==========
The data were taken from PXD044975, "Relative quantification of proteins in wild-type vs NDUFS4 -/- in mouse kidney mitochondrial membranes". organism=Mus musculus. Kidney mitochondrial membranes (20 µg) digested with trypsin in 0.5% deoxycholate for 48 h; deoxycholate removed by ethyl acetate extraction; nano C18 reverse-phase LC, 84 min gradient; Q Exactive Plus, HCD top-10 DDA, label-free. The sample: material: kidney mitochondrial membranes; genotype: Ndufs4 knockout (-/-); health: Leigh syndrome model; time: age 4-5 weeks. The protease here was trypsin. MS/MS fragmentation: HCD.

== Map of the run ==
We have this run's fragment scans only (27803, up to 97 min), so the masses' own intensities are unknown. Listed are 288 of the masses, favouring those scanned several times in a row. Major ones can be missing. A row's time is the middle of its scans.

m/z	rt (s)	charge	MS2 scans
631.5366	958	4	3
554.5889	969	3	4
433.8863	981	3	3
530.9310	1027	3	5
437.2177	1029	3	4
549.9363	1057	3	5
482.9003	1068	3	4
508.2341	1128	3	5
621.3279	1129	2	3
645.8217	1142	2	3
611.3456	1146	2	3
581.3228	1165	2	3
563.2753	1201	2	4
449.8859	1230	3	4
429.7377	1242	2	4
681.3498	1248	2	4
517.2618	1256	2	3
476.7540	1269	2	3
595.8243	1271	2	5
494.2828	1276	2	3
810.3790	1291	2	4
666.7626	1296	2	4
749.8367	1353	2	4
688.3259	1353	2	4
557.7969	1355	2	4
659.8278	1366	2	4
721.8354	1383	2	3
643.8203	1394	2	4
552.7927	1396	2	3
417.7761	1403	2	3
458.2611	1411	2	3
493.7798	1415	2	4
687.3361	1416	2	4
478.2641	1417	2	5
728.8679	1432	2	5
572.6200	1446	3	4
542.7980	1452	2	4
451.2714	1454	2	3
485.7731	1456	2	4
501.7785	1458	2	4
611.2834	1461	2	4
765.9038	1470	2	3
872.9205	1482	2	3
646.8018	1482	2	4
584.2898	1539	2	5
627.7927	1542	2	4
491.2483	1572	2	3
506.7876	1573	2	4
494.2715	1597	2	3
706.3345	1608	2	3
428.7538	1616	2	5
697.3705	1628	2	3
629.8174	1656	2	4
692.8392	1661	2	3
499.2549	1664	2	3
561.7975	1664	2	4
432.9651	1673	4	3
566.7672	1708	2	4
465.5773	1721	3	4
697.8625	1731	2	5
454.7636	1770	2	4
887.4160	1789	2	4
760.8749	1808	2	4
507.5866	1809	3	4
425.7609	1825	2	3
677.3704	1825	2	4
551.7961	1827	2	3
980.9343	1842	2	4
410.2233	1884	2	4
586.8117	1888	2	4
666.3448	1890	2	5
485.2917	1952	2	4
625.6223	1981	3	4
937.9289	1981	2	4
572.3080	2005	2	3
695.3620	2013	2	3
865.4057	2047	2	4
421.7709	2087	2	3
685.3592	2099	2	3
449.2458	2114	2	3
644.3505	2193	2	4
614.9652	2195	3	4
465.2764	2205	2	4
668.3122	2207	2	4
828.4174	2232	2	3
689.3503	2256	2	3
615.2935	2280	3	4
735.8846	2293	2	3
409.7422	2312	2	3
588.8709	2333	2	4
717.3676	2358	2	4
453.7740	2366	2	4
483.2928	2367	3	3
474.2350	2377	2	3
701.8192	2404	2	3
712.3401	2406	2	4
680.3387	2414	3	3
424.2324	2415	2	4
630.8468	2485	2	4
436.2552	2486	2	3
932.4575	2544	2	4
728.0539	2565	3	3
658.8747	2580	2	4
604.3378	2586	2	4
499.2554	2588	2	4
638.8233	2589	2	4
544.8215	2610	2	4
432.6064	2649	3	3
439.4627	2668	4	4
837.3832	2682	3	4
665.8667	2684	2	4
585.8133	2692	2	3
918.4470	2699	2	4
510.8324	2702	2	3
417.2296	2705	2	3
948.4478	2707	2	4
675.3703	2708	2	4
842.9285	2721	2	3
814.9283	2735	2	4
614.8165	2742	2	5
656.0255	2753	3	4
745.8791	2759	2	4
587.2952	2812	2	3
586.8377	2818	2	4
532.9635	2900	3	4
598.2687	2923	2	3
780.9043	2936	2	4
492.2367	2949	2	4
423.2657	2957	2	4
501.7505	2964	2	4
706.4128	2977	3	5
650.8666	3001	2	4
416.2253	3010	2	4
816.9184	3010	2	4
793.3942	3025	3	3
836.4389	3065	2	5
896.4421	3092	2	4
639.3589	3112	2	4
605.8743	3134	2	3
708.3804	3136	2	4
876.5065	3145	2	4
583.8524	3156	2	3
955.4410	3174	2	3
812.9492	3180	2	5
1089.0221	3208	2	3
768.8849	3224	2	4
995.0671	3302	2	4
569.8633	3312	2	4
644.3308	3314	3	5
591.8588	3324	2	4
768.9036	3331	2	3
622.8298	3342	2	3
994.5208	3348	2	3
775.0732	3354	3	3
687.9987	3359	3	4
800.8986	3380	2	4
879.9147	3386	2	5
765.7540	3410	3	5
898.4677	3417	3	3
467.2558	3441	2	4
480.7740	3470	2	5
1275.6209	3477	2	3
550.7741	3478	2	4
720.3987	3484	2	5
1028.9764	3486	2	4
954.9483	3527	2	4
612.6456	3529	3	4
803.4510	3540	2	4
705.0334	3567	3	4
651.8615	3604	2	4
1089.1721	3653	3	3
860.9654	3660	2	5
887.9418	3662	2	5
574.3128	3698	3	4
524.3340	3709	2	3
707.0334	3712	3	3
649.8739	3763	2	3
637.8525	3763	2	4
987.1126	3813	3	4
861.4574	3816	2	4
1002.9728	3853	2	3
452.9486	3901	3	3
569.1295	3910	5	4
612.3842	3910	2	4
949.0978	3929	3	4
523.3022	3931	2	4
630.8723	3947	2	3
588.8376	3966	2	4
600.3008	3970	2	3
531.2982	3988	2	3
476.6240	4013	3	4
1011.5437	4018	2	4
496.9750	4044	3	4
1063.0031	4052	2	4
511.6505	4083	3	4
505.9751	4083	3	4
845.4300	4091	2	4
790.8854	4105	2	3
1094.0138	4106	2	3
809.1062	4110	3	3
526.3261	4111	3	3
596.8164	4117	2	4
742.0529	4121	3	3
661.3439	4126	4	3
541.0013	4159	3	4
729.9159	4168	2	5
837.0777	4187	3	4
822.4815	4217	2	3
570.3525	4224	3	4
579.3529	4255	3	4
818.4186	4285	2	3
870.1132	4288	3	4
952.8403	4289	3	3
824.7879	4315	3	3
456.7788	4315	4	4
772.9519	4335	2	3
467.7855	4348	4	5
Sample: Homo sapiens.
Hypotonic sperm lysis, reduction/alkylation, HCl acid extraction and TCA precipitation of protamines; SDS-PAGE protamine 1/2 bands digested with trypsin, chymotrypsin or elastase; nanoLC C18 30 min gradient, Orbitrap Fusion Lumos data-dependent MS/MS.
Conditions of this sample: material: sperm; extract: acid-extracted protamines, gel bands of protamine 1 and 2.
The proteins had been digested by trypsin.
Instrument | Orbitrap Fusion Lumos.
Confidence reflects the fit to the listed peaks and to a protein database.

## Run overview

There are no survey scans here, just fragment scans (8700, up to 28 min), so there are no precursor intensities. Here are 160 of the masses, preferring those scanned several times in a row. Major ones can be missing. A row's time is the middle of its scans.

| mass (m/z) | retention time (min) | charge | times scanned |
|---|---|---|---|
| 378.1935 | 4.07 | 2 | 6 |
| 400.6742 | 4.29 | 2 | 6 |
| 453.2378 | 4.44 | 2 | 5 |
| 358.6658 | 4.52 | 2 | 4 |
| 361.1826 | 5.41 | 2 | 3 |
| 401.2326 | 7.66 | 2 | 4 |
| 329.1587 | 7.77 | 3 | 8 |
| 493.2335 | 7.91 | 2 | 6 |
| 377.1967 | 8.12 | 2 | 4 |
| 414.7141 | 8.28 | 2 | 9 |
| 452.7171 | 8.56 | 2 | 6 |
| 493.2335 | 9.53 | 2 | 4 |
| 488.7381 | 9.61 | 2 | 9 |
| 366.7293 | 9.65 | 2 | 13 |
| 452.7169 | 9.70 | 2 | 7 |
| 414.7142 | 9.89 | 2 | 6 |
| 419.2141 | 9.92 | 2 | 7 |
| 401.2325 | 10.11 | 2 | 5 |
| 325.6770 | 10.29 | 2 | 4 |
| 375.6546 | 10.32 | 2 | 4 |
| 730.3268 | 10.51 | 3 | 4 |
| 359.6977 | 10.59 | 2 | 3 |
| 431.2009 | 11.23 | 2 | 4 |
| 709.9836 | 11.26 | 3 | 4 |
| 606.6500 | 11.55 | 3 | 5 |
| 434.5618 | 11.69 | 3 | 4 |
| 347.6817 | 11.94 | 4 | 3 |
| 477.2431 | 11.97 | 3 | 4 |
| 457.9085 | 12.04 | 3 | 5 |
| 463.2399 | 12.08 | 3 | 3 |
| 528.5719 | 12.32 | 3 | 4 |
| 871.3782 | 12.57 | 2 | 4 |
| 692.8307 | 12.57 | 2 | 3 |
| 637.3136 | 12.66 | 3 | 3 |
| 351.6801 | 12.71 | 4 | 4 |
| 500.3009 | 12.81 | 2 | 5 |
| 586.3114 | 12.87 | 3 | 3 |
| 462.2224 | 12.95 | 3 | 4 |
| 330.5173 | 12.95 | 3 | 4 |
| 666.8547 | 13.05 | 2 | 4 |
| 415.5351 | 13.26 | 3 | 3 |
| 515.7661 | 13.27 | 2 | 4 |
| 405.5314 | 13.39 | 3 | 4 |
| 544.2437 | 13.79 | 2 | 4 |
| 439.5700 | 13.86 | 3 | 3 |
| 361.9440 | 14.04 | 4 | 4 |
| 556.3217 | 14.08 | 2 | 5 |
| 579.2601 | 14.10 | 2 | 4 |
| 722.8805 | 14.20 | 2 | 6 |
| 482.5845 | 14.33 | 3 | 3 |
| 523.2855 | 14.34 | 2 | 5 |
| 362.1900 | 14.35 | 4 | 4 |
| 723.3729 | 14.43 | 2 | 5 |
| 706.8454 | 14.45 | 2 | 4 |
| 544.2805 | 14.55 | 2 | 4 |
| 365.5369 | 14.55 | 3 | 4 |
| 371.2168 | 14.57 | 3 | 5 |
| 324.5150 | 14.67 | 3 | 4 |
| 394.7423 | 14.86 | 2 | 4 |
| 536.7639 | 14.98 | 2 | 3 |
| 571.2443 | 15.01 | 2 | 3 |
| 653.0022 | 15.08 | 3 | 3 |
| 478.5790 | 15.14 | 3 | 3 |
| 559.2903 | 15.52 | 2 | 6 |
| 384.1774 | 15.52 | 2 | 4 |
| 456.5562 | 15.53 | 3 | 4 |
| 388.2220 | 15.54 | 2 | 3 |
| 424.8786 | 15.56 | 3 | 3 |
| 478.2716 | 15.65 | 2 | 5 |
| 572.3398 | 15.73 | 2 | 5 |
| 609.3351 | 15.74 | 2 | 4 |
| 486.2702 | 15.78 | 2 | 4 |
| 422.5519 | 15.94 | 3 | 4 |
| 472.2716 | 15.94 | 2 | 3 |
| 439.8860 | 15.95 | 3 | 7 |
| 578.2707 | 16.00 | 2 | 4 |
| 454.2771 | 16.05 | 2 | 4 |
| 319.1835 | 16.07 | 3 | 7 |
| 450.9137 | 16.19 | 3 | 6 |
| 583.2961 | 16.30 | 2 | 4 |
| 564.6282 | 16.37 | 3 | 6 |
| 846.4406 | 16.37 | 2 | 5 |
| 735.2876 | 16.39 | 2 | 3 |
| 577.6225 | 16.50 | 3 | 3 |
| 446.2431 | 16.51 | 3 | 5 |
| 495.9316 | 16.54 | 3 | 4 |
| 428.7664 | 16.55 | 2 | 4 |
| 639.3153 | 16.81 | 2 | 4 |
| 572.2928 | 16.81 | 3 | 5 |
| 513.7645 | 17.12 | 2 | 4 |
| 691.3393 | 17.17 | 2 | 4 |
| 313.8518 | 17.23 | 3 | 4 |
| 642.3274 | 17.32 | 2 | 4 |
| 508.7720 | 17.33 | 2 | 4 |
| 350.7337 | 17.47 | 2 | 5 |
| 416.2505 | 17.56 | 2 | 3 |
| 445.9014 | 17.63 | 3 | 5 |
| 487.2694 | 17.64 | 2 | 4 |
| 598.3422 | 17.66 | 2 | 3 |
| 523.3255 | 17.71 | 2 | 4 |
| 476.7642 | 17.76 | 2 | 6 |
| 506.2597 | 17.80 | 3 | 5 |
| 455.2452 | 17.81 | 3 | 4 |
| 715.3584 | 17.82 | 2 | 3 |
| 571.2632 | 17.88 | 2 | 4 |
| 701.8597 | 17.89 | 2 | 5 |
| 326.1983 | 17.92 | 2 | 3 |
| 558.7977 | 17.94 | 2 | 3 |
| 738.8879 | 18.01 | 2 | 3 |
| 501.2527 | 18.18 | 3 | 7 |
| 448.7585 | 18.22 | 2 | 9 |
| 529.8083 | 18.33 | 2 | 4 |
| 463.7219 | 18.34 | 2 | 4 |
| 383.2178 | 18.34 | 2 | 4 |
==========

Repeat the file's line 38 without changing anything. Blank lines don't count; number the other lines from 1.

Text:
478.2641	1417	2	5